Why do some places succeed when others decline? A social interaction model of cluster viability

Abstract : One of the most convincing explanations papers generally provide concerning clusters in knowledge-based economies refers to the geographically bounded dimension of knowledge spillovers. Here, we shall underline that location decision externalities precede local knowledge spillovers in the explanation of cluster aggregate efficiency, which thus requires us to focus on the sequential process of location and the nature of interdependences in location decision-making. To that end, we mean to associate cluster emergence with the formation of locational norms, and to study the critical parameters of their stability. These parameters relate to the type of decision externalities among more or less cognitively distant firms, which influences the weight and the resulting ambivalent role of knowledge spillovers at the aggregate level of clusters. We suggest two theoretical propositions which we test within a simple and general norm location dynamics modeling framework. We then proceed to discuss the results so obtained by comparing them with an emerging related literature based on the life cycle and viability of clusters.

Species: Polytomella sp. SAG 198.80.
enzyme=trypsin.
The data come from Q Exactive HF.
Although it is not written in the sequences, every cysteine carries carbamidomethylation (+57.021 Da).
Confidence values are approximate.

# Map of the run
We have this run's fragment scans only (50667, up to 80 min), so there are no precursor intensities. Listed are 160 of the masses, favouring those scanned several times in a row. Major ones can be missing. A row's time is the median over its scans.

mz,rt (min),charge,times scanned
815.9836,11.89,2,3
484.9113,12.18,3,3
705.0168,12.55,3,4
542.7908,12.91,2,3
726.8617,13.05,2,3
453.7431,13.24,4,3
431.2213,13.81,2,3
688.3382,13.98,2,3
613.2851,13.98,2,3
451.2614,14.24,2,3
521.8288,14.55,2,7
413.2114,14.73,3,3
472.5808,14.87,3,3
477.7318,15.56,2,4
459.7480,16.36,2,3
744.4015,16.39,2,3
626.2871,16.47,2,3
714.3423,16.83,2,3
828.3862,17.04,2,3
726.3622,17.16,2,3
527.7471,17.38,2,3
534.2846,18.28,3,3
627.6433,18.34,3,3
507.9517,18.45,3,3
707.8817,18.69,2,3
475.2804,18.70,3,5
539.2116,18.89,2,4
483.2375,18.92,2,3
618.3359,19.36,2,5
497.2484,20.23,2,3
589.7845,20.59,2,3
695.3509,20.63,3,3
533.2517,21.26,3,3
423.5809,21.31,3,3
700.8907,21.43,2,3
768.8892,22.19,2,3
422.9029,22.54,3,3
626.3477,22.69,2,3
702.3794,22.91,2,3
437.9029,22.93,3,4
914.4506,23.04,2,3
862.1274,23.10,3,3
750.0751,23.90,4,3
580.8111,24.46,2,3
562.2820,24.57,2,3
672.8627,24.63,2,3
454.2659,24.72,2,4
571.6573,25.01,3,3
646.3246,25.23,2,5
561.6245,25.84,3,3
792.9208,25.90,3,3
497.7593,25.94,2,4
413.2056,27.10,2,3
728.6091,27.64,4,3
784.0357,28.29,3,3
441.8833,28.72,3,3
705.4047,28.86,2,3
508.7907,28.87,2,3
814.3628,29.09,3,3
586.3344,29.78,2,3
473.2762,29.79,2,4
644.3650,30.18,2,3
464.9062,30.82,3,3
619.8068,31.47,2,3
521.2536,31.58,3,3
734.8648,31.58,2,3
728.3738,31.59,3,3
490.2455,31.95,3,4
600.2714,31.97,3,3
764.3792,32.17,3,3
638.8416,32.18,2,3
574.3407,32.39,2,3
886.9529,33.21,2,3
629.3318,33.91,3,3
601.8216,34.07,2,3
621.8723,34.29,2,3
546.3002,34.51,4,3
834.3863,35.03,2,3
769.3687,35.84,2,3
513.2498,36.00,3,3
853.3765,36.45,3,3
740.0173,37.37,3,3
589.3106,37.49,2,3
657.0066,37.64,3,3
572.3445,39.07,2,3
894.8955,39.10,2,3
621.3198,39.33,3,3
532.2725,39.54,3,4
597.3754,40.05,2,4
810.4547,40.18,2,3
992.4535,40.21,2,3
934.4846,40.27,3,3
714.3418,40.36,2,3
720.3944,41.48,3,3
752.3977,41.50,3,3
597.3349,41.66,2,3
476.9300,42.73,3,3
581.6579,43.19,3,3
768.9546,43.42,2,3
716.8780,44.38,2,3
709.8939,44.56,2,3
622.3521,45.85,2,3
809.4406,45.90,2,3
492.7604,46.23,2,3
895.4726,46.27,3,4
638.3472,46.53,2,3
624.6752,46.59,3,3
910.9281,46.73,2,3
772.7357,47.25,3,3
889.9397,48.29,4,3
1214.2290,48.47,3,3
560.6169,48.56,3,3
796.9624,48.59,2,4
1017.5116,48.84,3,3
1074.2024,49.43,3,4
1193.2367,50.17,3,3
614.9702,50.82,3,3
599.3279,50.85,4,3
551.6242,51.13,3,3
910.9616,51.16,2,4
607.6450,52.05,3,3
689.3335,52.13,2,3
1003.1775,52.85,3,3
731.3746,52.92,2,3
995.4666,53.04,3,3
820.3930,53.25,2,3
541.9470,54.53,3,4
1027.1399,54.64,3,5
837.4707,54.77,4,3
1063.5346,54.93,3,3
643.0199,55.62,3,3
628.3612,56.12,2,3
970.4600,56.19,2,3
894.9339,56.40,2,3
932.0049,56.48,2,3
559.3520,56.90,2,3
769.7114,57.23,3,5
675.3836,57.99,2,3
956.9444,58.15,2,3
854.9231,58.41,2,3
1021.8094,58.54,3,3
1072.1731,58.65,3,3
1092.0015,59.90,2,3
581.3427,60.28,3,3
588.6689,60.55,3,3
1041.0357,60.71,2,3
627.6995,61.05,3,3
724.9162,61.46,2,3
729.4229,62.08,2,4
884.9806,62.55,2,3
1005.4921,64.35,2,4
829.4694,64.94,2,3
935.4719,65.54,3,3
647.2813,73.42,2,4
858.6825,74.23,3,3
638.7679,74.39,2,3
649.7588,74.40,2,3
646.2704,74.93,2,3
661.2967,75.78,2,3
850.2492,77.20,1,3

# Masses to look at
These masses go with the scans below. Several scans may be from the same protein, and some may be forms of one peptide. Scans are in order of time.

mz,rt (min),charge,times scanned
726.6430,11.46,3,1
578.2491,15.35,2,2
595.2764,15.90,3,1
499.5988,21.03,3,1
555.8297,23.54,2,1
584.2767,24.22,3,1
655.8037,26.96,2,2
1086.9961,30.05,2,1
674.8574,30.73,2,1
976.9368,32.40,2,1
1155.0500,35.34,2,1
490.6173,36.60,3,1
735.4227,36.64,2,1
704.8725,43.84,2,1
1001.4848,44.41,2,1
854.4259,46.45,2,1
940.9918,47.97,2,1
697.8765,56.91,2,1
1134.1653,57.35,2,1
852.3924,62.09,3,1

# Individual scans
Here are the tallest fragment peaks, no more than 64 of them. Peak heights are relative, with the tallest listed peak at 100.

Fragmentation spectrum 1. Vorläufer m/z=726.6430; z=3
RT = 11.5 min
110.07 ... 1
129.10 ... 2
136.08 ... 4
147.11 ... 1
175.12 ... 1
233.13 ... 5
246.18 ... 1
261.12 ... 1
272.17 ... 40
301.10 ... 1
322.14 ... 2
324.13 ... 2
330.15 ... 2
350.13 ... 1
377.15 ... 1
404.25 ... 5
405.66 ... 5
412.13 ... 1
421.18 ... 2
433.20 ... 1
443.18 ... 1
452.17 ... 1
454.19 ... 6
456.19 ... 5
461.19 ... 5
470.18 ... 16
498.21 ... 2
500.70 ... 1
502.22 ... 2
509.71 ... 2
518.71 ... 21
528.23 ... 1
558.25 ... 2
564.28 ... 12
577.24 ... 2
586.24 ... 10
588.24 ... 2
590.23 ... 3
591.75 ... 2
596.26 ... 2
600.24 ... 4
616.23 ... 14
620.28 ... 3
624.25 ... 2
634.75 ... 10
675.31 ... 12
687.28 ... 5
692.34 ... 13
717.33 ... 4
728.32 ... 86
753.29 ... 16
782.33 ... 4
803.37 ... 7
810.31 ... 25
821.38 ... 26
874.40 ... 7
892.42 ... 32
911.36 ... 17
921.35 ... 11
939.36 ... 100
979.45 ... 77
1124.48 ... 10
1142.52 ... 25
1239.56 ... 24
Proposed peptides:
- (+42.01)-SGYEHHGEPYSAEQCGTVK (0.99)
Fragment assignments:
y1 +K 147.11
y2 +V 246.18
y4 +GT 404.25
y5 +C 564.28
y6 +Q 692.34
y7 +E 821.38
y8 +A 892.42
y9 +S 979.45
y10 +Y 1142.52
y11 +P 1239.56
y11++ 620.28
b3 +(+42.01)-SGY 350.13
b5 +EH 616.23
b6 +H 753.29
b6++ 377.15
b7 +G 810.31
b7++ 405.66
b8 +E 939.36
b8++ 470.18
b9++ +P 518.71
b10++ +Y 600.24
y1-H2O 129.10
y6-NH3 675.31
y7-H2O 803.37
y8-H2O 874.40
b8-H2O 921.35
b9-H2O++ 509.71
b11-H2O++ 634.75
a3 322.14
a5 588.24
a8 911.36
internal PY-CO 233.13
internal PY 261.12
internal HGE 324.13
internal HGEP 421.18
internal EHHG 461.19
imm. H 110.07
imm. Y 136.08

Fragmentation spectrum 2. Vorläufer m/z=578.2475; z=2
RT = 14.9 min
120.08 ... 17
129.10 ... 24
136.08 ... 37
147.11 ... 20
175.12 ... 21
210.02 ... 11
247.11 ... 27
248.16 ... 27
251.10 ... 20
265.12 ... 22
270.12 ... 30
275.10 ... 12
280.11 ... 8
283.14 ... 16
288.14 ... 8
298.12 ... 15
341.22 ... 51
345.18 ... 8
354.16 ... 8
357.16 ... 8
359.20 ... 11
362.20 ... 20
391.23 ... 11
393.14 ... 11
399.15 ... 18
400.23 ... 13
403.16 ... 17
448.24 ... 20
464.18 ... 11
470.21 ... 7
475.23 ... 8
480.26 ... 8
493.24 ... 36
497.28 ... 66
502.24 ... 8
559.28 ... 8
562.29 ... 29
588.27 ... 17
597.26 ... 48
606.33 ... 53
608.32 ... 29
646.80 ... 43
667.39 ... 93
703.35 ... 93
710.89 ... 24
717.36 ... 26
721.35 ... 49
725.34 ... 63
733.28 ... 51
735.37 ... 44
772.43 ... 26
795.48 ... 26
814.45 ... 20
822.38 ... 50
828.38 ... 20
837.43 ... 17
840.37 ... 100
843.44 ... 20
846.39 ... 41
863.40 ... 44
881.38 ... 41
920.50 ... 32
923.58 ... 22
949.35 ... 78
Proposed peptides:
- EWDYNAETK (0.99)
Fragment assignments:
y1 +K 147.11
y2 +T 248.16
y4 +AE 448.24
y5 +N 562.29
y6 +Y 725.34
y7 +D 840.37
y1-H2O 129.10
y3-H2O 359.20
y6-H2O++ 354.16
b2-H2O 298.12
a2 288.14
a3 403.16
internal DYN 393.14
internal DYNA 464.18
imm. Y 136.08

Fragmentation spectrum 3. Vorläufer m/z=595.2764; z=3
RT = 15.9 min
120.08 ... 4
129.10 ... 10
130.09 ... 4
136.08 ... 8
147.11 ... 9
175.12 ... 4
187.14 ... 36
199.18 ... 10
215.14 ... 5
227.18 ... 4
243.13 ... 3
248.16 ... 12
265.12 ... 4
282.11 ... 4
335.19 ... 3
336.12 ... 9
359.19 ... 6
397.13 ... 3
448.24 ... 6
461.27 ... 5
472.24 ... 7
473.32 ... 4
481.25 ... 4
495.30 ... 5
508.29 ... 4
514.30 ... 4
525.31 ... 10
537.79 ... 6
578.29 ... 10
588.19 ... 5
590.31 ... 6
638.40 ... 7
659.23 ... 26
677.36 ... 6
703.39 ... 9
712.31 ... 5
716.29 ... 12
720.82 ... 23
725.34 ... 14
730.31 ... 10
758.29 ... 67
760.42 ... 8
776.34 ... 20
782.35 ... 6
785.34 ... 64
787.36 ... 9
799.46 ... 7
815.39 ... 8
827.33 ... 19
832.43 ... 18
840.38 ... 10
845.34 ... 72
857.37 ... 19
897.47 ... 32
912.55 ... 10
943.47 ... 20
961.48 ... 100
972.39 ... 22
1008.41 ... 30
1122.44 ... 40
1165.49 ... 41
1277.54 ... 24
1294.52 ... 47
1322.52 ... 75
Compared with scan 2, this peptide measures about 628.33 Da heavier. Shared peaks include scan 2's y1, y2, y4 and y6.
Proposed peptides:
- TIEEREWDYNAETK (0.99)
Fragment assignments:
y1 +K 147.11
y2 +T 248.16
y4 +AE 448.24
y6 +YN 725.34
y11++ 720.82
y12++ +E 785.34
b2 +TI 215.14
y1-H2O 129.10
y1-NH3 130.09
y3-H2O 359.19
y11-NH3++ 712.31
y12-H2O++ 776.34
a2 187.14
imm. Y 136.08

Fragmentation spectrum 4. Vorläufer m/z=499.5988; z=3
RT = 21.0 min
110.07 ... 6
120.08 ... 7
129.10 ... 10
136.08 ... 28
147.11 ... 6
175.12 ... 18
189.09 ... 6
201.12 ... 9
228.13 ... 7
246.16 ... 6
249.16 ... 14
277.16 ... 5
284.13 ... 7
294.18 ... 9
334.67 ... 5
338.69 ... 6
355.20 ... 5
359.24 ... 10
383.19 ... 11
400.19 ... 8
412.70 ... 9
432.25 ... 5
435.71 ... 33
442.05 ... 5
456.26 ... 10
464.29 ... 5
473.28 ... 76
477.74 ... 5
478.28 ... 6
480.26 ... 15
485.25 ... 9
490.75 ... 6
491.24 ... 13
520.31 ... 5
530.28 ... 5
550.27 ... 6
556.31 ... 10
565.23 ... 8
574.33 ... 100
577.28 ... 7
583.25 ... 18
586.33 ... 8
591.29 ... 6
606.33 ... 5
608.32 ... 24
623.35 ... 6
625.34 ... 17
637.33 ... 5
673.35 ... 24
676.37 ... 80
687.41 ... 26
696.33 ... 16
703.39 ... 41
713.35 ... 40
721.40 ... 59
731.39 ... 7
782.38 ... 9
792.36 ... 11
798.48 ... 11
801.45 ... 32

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Submitted on : Tuesday, April 21, 2009 - 9:21:37 AM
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Raphaël Suire, Jérôme Vicente. Why do some places succeed when others decline? A social interaction model of cluster viability. Journal of Economic Geography, Oxford University Press (OUP): Policy F, 2009, 9 (3), pp.381-404. ⟨10.1093/jeg/lbn053⟩. ⟨halshs-00377138⟩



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